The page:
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The Alden Amos Big Book of Handspinning: Being A Compendium of Information, Advice, and Opinions On the Noble Art & Craft Hardcover – May 1, 2001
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From Library Journal
Copyright 2001 Reed Business Information, Inc.
"Just when double-treadle spinning wheels had become popular, Amos caused quite a stir by suggesting that they were not necessarily God's gift to the handspinner. As the owner of a double-treadle spinning wheel, I couldn't resist looking to see if his opinion had changed in the intervening years. Nope. Amos argues here that you don't really need this type of wheel unless, among other things, 'you are such a klutz that you cannot keep the wheel going with one foot.' Amos, who has been making spinning wheels and studying handspinning for more than 40 years, has finally distilled this experience into a definitive book deserving of its title. Even the most knowledgeable spinner will learn something and will be entertained in the bargain. This major contribution to the literature should be in any library where there is demand, though small public libraries may prefer less comprehensive books, such as Lee Raven's Hands on Spinning (1987) or Connie Delaney's Spindle Spinning: From Novice to Expert (Kokovoco, 1998) to offer beginners." - Copyright 2001 Reed Business Information, Inc., Library Journal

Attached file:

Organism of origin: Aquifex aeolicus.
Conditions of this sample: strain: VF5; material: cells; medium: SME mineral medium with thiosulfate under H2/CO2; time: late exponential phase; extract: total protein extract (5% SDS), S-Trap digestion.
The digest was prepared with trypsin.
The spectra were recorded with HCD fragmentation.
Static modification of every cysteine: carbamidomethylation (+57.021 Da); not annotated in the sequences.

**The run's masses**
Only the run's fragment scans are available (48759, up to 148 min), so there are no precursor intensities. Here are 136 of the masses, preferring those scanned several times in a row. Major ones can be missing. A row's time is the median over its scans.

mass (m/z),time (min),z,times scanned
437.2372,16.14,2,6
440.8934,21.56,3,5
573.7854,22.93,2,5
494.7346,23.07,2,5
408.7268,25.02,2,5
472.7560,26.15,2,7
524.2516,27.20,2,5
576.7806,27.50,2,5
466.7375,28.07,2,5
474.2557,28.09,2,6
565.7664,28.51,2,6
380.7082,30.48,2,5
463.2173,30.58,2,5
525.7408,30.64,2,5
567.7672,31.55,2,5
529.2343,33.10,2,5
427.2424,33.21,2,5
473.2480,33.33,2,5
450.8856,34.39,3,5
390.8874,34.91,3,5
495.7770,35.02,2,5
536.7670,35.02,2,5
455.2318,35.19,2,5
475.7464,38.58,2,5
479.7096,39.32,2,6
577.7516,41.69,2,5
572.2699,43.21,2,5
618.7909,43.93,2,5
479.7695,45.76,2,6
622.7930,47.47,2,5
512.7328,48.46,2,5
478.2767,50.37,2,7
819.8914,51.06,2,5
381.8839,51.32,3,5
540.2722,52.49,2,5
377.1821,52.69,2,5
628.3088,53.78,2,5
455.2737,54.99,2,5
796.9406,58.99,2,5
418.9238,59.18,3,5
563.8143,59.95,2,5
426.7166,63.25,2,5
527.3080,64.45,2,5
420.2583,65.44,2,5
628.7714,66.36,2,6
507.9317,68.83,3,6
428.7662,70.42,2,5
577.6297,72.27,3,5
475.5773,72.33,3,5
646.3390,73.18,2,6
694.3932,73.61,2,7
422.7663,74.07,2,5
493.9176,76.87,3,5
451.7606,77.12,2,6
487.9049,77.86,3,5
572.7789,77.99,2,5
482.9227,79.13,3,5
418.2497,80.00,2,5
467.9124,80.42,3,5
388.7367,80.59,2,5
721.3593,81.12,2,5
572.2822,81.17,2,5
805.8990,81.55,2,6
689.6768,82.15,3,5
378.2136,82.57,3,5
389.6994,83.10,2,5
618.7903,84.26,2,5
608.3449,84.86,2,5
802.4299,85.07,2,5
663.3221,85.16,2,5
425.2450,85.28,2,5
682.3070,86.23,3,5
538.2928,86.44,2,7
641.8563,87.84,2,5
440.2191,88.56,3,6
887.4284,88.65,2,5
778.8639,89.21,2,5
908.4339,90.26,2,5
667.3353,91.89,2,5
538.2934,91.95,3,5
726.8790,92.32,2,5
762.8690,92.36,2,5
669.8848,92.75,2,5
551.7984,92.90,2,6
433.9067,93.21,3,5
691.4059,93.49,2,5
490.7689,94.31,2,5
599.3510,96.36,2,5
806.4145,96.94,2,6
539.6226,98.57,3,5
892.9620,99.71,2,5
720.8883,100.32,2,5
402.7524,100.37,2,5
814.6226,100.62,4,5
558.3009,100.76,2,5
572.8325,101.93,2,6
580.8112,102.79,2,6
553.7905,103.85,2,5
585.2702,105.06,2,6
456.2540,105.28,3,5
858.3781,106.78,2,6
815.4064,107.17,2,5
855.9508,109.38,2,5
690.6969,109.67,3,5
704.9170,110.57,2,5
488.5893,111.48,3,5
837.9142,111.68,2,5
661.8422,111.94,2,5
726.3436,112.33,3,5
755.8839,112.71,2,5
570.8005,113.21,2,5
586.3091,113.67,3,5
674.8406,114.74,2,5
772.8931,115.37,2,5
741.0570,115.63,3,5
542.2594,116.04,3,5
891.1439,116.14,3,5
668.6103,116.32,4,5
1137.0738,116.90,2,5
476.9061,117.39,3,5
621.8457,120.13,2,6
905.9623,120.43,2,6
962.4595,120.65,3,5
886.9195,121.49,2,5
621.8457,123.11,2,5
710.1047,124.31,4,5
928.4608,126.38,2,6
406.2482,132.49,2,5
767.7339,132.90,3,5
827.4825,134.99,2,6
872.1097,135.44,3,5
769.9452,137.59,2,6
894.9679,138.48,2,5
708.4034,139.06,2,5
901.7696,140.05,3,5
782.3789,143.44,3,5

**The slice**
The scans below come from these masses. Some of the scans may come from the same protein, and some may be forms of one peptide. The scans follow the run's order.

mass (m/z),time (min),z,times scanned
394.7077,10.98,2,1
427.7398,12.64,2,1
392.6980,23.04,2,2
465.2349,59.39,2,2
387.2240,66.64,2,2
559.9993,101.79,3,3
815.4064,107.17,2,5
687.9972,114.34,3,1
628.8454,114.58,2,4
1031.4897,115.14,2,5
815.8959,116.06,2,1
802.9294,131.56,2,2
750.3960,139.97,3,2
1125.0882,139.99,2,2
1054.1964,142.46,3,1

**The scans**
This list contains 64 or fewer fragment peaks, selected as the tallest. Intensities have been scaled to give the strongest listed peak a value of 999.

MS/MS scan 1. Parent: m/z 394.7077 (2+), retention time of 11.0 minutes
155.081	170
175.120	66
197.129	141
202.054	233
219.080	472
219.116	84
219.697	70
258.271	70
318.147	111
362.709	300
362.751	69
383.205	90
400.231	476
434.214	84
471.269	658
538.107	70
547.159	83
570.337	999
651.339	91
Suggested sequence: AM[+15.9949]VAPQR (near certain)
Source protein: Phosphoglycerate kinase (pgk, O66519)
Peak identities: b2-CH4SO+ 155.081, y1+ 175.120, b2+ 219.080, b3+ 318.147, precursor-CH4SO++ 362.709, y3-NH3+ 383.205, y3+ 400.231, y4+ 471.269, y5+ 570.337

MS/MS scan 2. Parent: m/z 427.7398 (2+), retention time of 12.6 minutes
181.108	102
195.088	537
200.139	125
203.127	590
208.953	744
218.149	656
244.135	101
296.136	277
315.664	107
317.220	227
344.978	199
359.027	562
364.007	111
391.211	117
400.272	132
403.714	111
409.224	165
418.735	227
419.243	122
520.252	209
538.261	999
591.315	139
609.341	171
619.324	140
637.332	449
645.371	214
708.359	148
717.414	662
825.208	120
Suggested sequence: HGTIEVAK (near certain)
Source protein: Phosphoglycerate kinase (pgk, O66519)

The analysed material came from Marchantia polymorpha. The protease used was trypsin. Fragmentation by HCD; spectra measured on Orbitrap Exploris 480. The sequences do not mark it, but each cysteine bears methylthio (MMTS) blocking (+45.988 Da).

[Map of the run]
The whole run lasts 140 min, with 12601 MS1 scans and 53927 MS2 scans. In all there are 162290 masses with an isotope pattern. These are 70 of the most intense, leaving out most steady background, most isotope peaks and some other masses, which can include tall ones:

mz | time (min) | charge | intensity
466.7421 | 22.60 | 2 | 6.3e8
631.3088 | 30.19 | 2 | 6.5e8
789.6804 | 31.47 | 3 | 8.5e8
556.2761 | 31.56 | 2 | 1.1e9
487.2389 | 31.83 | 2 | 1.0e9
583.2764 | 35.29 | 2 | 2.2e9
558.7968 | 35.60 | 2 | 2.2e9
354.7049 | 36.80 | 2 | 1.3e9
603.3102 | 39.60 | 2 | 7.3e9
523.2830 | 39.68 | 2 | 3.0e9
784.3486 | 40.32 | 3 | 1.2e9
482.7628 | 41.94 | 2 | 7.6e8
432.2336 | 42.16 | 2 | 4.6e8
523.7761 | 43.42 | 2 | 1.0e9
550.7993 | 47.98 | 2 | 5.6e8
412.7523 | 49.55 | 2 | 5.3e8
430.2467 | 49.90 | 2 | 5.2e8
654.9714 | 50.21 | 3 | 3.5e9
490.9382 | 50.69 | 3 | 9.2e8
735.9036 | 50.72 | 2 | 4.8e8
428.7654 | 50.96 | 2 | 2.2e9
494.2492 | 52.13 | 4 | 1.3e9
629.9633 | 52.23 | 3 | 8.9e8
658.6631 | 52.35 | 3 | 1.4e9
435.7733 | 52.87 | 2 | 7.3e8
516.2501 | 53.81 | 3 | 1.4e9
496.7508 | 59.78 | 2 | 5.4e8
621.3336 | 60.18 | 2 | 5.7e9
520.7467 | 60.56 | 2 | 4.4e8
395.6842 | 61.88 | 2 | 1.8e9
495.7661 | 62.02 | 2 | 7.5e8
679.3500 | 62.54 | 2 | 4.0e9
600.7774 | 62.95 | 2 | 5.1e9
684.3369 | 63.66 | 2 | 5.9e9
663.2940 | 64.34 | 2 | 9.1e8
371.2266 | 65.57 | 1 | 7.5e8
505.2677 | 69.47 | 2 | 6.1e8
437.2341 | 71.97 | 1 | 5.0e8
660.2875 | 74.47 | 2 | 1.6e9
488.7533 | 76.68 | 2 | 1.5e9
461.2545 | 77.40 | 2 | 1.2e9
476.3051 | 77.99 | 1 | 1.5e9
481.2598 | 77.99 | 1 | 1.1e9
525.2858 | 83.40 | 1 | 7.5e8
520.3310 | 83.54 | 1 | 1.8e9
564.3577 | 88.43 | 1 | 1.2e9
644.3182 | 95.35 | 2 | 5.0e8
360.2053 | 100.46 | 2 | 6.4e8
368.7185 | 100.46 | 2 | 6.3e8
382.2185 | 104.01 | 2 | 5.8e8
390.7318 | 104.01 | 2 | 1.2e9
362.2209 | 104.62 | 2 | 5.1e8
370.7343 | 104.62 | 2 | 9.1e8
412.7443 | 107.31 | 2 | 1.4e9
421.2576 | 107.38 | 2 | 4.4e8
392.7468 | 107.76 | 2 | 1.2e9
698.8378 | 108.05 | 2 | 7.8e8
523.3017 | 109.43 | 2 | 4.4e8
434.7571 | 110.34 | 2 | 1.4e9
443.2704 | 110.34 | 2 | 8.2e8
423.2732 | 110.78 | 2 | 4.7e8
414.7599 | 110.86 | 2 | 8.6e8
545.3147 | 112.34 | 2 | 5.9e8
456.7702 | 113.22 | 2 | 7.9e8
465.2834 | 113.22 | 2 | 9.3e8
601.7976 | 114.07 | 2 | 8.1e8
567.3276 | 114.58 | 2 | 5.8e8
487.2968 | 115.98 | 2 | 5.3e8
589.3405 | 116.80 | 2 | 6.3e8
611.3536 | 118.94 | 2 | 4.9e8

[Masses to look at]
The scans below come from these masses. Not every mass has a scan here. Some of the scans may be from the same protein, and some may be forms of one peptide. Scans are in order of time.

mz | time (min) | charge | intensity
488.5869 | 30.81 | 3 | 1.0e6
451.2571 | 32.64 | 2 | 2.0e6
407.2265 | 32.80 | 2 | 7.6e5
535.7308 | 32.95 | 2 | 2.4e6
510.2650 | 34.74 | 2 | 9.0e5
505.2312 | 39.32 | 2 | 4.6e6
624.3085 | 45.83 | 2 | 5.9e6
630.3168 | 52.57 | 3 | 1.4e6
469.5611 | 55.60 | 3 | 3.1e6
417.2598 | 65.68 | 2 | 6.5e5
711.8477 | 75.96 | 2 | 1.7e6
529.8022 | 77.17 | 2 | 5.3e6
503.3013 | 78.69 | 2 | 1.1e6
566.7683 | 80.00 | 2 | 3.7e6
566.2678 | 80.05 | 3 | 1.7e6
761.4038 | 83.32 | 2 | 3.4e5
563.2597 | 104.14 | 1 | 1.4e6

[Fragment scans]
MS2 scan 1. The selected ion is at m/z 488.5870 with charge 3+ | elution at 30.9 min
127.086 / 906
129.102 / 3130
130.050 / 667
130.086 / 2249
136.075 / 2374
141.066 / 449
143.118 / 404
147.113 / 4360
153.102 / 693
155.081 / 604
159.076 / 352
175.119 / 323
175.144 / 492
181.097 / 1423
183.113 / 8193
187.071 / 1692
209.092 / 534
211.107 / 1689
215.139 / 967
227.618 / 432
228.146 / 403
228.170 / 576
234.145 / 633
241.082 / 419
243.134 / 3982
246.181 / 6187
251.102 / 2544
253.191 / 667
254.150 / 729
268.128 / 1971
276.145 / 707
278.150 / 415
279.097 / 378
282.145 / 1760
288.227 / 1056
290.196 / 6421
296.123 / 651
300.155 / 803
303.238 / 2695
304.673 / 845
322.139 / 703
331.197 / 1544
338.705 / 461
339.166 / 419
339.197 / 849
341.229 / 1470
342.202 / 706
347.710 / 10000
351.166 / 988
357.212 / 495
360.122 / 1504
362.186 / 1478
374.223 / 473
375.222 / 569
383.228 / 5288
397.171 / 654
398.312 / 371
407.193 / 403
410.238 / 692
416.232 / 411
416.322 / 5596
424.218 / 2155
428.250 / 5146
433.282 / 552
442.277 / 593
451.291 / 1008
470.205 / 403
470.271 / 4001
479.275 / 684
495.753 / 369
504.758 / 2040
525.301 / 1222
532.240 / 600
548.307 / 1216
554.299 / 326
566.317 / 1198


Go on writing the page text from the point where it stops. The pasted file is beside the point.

"A great and entertaining read...Informative and funny...[despite] the very technical nature of the book." - Spindle and Wheel online magazine
Top Customer Reviews
Besides incorrect information, there are also a number of omissions in the book. My personal favorite (again, not the only example by far) is when Mr. Amos is discussing umbrella swifts. He states that plans to build one are included later in the book. The book has no plans for any yarn swift, umbrella or otherwise.
The book is poorly laid out. Information on equipment is spread between 3 or 4 places at least. Similar with discussion of twist and related properties. On the other hand, the break between chapter 4 (Determining Character of Yarn) and chapter 5 (Accurate Measurements) seems completely arbitrary. Mr. Amos also has an annoying, and perhaps unethical, habit of plugging his own products -- without noting that they are his. He also often goes out of his way to avoid mentioning a competitor by name (i.e.Read more ›
He allows a "generous" two pages each explaining bobbin-lead vs flyer-lead and scotch tension as compared to about thirty pages extolling the virtues of the double drive system (can you guess which one he prefers). He then devotes another two chapters to the mathematics of whorls, ratios, grist and twist in relation to, of course, the double drive system (without a lick of info regarding how to keep consistency using a single drive system).
All in all, though the book is full of worthy information, if and only if you have a double-drive, saxony-style wheel, the presentation was annoying and biased. I really feel that it didn't impart the knowledge that I was expecting at all. I'm glad I checked this book out from the Library, as I will NOT be purchasing it.